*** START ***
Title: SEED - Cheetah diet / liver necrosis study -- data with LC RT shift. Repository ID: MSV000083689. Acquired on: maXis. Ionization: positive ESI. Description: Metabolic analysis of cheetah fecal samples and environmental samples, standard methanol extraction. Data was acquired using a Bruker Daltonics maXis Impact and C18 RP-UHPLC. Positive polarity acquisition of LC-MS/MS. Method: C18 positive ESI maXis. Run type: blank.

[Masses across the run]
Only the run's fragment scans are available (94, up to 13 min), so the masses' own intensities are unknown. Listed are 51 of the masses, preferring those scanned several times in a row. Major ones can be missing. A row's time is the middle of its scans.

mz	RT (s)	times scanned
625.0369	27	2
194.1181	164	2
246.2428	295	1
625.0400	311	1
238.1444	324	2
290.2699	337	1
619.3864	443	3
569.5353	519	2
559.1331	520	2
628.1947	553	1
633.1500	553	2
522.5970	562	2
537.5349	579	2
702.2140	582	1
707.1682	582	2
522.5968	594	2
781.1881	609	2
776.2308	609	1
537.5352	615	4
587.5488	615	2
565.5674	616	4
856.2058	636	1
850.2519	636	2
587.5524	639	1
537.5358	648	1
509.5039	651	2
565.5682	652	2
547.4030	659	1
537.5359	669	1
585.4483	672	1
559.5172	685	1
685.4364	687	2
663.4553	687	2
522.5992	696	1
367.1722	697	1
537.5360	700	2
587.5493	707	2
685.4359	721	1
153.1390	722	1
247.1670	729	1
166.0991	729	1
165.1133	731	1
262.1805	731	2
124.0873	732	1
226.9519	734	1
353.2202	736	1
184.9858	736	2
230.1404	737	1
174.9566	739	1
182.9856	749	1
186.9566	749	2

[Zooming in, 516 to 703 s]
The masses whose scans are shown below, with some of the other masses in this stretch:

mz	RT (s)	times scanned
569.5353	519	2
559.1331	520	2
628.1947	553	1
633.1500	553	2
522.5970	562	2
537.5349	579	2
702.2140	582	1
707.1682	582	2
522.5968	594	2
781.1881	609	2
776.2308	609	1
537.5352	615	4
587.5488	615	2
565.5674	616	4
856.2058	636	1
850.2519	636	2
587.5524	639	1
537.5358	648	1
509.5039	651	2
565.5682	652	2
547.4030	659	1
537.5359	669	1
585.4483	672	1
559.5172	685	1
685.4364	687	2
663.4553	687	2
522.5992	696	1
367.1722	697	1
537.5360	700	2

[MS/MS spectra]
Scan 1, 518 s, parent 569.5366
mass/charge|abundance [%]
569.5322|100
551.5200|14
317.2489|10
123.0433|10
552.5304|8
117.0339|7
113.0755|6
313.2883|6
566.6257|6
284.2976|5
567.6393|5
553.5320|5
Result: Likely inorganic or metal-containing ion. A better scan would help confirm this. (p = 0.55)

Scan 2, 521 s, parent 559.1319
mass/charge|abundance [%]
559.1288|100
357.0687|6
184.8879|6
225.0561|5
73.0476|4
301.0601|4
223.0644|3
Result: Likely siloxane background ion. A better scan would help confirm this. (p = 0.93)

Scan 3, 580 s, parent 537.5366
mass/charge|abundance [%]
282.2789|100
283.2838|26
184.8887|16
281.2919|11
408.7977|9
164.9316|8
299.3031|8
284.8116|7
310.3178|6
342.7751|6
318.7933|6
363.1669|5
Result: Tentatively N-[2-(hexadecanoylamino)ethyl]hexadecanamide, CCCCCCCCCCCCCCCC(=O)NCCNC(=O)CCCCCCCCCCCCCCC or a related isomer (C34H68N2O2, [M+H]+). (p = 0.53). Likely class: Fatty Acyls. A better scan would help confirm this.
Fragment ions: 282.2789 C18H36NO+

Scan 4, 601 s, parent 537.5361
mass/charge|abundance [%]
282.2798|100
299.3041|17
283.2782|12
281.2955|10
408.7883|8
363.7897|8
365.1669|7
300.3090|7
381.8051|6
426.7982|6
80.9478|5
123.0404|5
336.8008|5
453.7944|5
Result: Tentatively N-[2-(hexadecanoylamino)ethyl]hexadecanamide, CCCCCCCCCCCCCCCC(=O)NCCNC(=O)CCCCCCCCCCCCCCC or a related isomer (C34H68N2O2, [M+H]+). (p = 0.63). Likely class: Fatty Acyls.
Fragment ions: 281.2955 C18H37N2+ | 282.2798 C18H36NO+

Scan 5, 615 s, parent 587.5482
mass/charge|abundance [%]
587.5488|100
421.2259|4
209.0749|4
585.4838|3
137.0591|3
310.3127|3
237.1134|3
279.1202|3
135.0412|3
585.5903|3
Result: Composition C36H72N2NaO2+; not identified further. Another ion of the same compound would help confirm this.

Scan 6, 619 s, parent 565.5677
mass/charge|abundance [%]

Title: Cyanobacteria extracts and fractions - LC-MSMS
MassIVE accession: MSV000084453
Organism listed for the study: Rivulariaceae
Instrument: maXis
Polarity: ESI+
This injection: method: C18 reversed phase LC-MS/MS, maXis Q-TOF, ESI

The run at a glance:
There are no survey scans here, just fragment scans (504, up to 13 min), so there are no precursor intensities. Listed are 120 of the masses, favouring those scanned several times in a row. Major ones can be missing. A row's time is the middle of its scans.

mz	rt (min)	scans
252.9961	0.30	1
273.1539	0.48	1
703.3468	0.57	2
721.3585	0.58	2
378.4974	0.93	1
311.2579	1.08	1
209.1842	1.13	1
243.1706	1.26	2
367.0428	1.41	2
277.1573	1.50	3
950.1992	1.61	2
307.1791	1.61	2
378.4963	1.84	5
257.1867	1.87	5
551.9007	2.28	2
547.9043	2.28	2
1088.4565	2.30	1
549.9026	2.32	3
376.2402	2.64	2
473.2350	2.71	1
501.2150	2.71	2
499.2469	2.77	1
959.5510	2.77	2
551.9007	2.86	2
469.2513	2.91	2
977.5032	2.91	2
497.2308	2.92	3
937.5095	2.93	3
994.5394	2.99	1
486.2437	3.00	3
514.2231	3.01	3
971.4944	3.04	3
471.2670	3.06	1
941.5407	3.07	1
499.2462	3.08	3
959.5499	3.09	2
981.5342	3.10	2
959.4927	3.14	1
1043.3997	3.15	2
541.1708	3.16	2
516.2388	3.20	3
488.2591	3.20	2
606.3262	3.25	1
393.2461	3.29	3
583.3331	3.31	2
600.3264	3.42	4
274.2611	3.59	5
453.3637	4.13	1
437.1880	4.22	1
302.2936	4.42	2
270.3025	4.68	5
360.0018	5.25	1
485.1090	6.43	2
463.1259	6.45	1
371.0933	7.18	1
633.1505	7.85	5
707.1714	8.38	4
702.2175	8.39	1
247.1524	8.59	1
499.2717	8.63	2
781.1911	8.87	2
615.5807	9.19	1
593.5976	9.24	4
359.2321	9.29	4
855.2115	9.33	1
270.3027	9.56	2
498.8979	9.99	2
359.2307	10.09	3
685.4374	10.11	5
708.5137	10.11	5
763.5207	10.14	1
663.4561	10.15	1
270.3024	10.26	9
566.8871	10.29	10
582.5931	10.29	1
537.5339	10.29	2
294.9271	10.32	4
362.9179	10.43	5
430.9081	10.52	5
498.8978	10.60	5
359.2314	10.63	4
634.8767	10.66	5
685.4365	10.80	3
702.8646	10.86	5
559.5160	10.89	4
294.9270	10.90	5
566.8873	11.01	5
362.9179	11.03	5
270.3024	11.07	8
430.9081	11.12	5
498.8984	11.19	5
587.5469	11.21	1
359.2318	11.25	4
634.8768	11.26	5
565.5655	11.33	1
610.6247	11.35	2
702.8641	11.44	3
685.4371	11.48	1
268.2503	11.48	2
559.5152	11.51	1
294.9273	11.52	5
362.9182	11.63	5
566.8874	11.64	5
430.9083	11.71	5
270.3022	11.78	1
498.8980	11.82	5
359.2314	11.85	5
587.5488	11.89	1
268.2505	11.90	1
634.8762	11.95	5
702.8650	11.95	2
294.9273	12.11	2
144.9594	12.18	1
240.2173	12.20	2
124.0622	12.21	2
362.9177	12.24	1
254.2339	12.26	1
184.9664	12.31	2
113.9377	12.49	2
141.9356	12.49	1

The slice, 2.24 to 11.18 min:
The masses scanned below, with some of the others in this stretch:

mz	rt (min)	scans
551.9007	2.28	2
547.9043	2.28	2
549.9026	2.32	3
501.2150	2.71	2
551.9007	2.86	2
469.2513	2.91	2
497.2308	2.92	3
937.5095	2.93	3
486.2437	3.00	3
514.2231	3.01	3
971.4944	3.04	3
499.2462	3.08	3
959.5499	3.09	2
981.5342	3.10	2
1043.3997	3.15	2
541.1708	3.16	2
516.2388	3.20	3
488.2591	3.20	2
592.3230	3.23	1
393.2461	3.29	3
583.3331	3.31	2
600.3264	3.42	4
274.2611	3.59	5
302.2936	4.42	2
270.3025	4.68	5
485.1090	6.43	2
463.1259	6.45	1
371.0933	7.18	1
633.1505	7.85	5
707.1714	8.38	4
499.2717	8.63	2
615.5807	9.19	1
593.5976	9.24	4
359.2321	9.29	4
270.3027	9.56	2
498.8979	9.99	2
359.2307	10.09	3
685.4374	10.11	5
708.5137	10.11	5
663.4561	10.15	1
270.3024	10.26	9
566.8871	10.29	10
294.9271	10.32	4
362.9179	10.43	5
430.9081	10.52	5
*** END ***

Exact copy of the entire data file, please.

Title: SEED - Cheetah diet / liver necrosis study -- data with LC RT shift. Repository ID: MSV000083689. Acquired on: maXis. Ionization: positive ESI. Description: Metabolic analysis of cheetah fecal samples and environmental samples, standard methanol extraction. Data was acquired using a Bruker Daltonics maXis Impact and C18 RP-UHPLC. Positive polarity acquisition of LC-MS/MS. Method: C18 positive ESI maXis. Run type: blank.

[Masses across the run]
Only the run's fragment scans are available (94, up to 13 min), so the masses' own intensities are unknown. Listed are 51 of the masses, preferring those scanned several times in a row. Major ones can be missing. A row's time is the middle of its scans.

mz	RT (s)	times scanned
625.0369	27	2
194.1181	164	2
246.2428	295	1
625.0400	311	1
238.1444	324	2
290.2699	337	1
619.3864	443	3
569.5353	519	2
559.1331	520	2
628.1947	553	1
633.1500	553	2
522.5970	562	2
537.5349	579	2
702.2140	582	1
707.1682	582	2
522.5968	594	2
781.1881	609	2
776.2308	609	1
537.5352	615	4
587.5488	615	2
565.5674	616	4
856.2058	636	1
850.2519	636	2
587.5524	639	1
537.5358	648	1
509.5039	651	2
565.5682	652	2
547.4030	659	1
537.5359	669	1
585.4483	672	1
559.5172	685	1
685.4364	687	2
663.4553	687	2
522.5992	696	1
367.1722	697	1
537.5360	700	2
587.5493	707	2
685.4359	721	1
153.1390	722	1
247.1670	729	1
166.0991	729	1
165.1133	731	1
262.1805	731	2
124.0873	732	1
226.9519	734	1
353.2202	736	1
184.9858	736	2
230.1404	737	1
174.9566	739	1
182.9856	749	1
186.9566	749	2

[Zooming in, 516 to 703 s]
The masses whose scans are shown below, with some of the other masses in this stretch:

mz	RT (s)	times scanned
569.5353	519	2
559.1331	520	2
628.1947	553	1
633.1500	553	2
522.5970	562	2
537.5349	579	2
702.2140	582	1
707.1682	582	2
522.5968	594	2
781.1881	609	2
776.2308	609	1
537.5352	615	4
587.5488	615	2
565.5674	616	4
856.2058	636	1
850.2519	636	2
587.5524	639	1
537.5358	648	1
509.5039	651	2
565.5682	652	2
547.4030	659	1
537.5359	669	1
585.4483	672	1
559.5172	685	1
685.4364	687	2
663.4553	687	2
522.5992	696	1
367.1722	697	1
537.5360	700	2

[MS/MS spectra]
Scan 1, 518 s, parent 569.5366
mass/charge|abundance [%]
569.5322|100
551.5200|14
317.2489|10
123.0433|10
552.5304|8
117.0339|7
113.0755|6
313.2883|6
566.6257|6
284.2976|5
567.6393|5
553.5320|5
Result: Likely inorganic or metal-containing ion. A better scan would help confirm this. (p = 0.55)

Scan 2, 521 s, parent 559.1319
mass/charge|abundance [%]
559.1288|100
357.0687|6
184.8879|6
225.0561|5
73.0476|4
301.0601|4
223.0644|3
Result: Likely siloxane background ion. A better scan would help confirm this. (p = 0.93)

Scan 3, 580 s, parent 537.5366
mass/charge|abundance [%]
282.2789|100
283.2838|26
184.8887|16
281.2919|11
408.7977|9
164.9316|8
299.3031|8
284.8116|7
310.3178|6
342.7751|6
318.7933|6
363.1669|5
Result: Tentatively N-[2-(hexadecanoylamino)ethyl]hexadecanamide, CCCCCCCCCCCCCCCC(=O)NCCNC(=O)CCCCCCCCCCCCCCC or a related isomer (C34H68N2O2, [M+H]+). (p = 0.53). Likely class: Fatty Acyls. A better scan would help confirm this.
Fragment ions: 282.2789 C18H36NO+

Scan 4, 601 s, parent 537.5361
mass/charge|abundance [%]
282.2798|100
299.3041|17
283.2782|12
281.2955|10
408.7883|8
363.7897|8
365.1669|7
300.3090|7
381.8051|6
426.7982|6
80.9478|5
123.0404|5
336.8008|5
453.7944|5
Result: Tentatively N-[2-(hexadecanoylamino)ethyl]hexadecanamide, CCCCCCCCCCCCCCCC(=O)NCCNC(=O)CCCCCCCCCCCCCCC or a related isomer (C34H68N2O2, [M+H]+). (p = 0.63). Likely class: Fatty Acyls.
Fragment ions: 281.2955 C18H37N2+ | 282.2798 C18H36NO+

Scan 5, 615 s, parent 587.5482
mass/charge|abundance [%]
587.5488|100
421.2259|4
209.0749|4
585.4838|3
137.0591|3
310.3127|3
237.1134|3
279.1202|3
135.0412|3
585.5903|3
Result: Composition C36H72N2NaO2+; not identified further. Another ion of the same compound would help confirm this.

Scan 6, 619 s, parent 565.5677
mass/charge|abundance [%]

Title: Cyanobacteria extracts and fractions - LC-MSMS
MassIVE accession: MSV000084453
Organism listed for the study: Rivulariaceae
Instrument: maXis
Polarity: ESI+
This injection: method: C18 reversed phase LC-MS/MS, maXis Q-TOF, ESI

The run at a glance:
There are no survey scans here, just fragment scans (504, up to 13 min), so there are no precursor intensities. Listed are 120 of the masses, favouring those scanned several times in a row. Major ones can be missing. A row's time is the middle of its scans.

mz	rt (min)	scans
252.9961	0.30	1
273.1539	0.48	1
703.3468	0.57	2
721.3585	0.58	2
378.4974	0.93	1
311.2579	1.08	1
209.1842	1.13	1
243.1706	1.26	2
367.0428	1.41	2
277.1573	1.50	3
950.1992	1.61	2
307.1791	1.61	2
378.4963	1.84	5
257.1867	1.87	5
551.9007	2.28	2
547.9043	2.28	2
1088.4565	2.30	1
549.9026	2.32	3
376.2402	2.64	2
473.2350	2.71	1
501.2150	2.71	2
499.2469	2.77	1
959.5510	2.77	2
551.9007	2.86	2
469.2513	2.91	2
977.5032	2.91	2
497.2308	2.92	3
937.5095	2.93	3
994.5394	2.99	1
486.2437	3.00	3
514.2231	3.01	3
971.4944	3.04	3
471.2670	3.06	1
941.5407	3.07	1
499.2462	3.08	3
959.5499	3.09	2
981.5342	3.10	2
959.4927	3.14	1
1043.3997	3.15	2
541.1708	3.16	2
516.2388	3.20	3
488.2591	3.20	2
606.3262	3.25	1
393.2461	3.29	3
583.3331	3.31	2
600.3264	3.42	4
274.2611	3.59	5
453.3637	4.13	1
437.1880	4.22	1
302.2936	4.42	2
270.3025	4.68	5
360.0018	5.25	1
485.1090	6.43	2
463.1259	6.45	1
371.0933	7.18	1
633.1505	7.85	5
707.1714	8.38	4
702.2175	8.39	1
247.1524	8.59	1
499.2717	8.63	2
781.1911	8.87	2
615.5807	9.19	1
593.5976	9.24	4
359.2321	9.29	4
855.2115	9.33	1
270.3027	9.56	2
498.8979	9.99	2
359.2307	10.09	3
685.4374	10.11	5
708.5137	10.11	5
763.5207	10.14	1
663.4561	10.15	1
270.3024	10.26	9
566.8871	10.29	10
582.5931	10.29	1
537.5339	10.29	2
294.9271	10.32	4
362.9179	10.43	5
430.9081	10.52	5
498.8978	10.60	5
359.2314	10.63	4
634.8767	10.66	5
685.4365	10.80	3
702.8646	10.86	5
559.5160	10.89	4
294.9270	10.90	5
566.8873	11.01	5
362.9179	11.03	5
270.3024	11.07	8
430.9081	11.12	5
498.8984	11.19	5
587.5469	11.21	1
359.2318	11.25	4
634.8768	11.26	5
565.5655	11.33	1
610.6247	11.35	2
702.8641	11.44	3
685.4371	11.48	1
268.2503	11.48	2
559.5152	11.51	1
294.9273	11.52	5
362.9182	11.63	5
566.8874	11.64	5
430.9083	11.71	5
270.3022	11.78	1
498.8980	11.82	5
359.2314	11.85	5
587.5488	11.89	1
268.2505	11.90	1
634.8762	11.95	5
702.8650	11.95	2
294.9273	12.11	2
144.9594	12.18	1
240.2173	12.20	2
124.0622	12.21	2
362.9177	12.24	1
254.2339	12.26	1
184.9664	12.31	2
113.9377	12.49	2
141.9356	12.49	1

The slice, 2.24 to 11.18 min:
The masses scanned below, with some of the others in this stretch:

mz	rt (min)	scans
551.9007	2.28	2
547.9043	2.28	2
549.9026	2.32	3
501.2150	2.71	2
551.9007	2.86	2
469.2513	2.91	2
497.2308	2.92	3
937.5095	2.93	3
486.2437	3.00	3
514.2231	3.01	3
971.4944	3.04	3
499.2462	3.08	3
959.5499	3.09	2
981.5342	3.10	2
1043.3997	3.15	2
541.1708	3.16	2
516.2388	3.20	3
488.2591	3.20	2
592.3230	3.23	1
393.2461	3.29	3
583.3331	3.31	2
600.3264	3.42	4
274.2611	3.59	5
302.2936	4.42	2
270.3025	4.68	5
485.1090	6.43	2
463.1259	6.45	1
371.0933	7.18	1
633.1505	7.85	5
707.1714	8.38	4
499.2717	8.63	2
615.5807	9.19	1
593.5976	9.24	4
359.2321	9.29	4
270.3027	9.56	2
498.8979	9.99	2
359.2307	10.09	3
685.4374	10.11	5
708.5137	10.11	5
663.4561	10.15	1
270.3024	10.26	9
566.8871	10.29	10
294.9271	10.32	4
362.9179	10.43	5
430.9081	10.52	5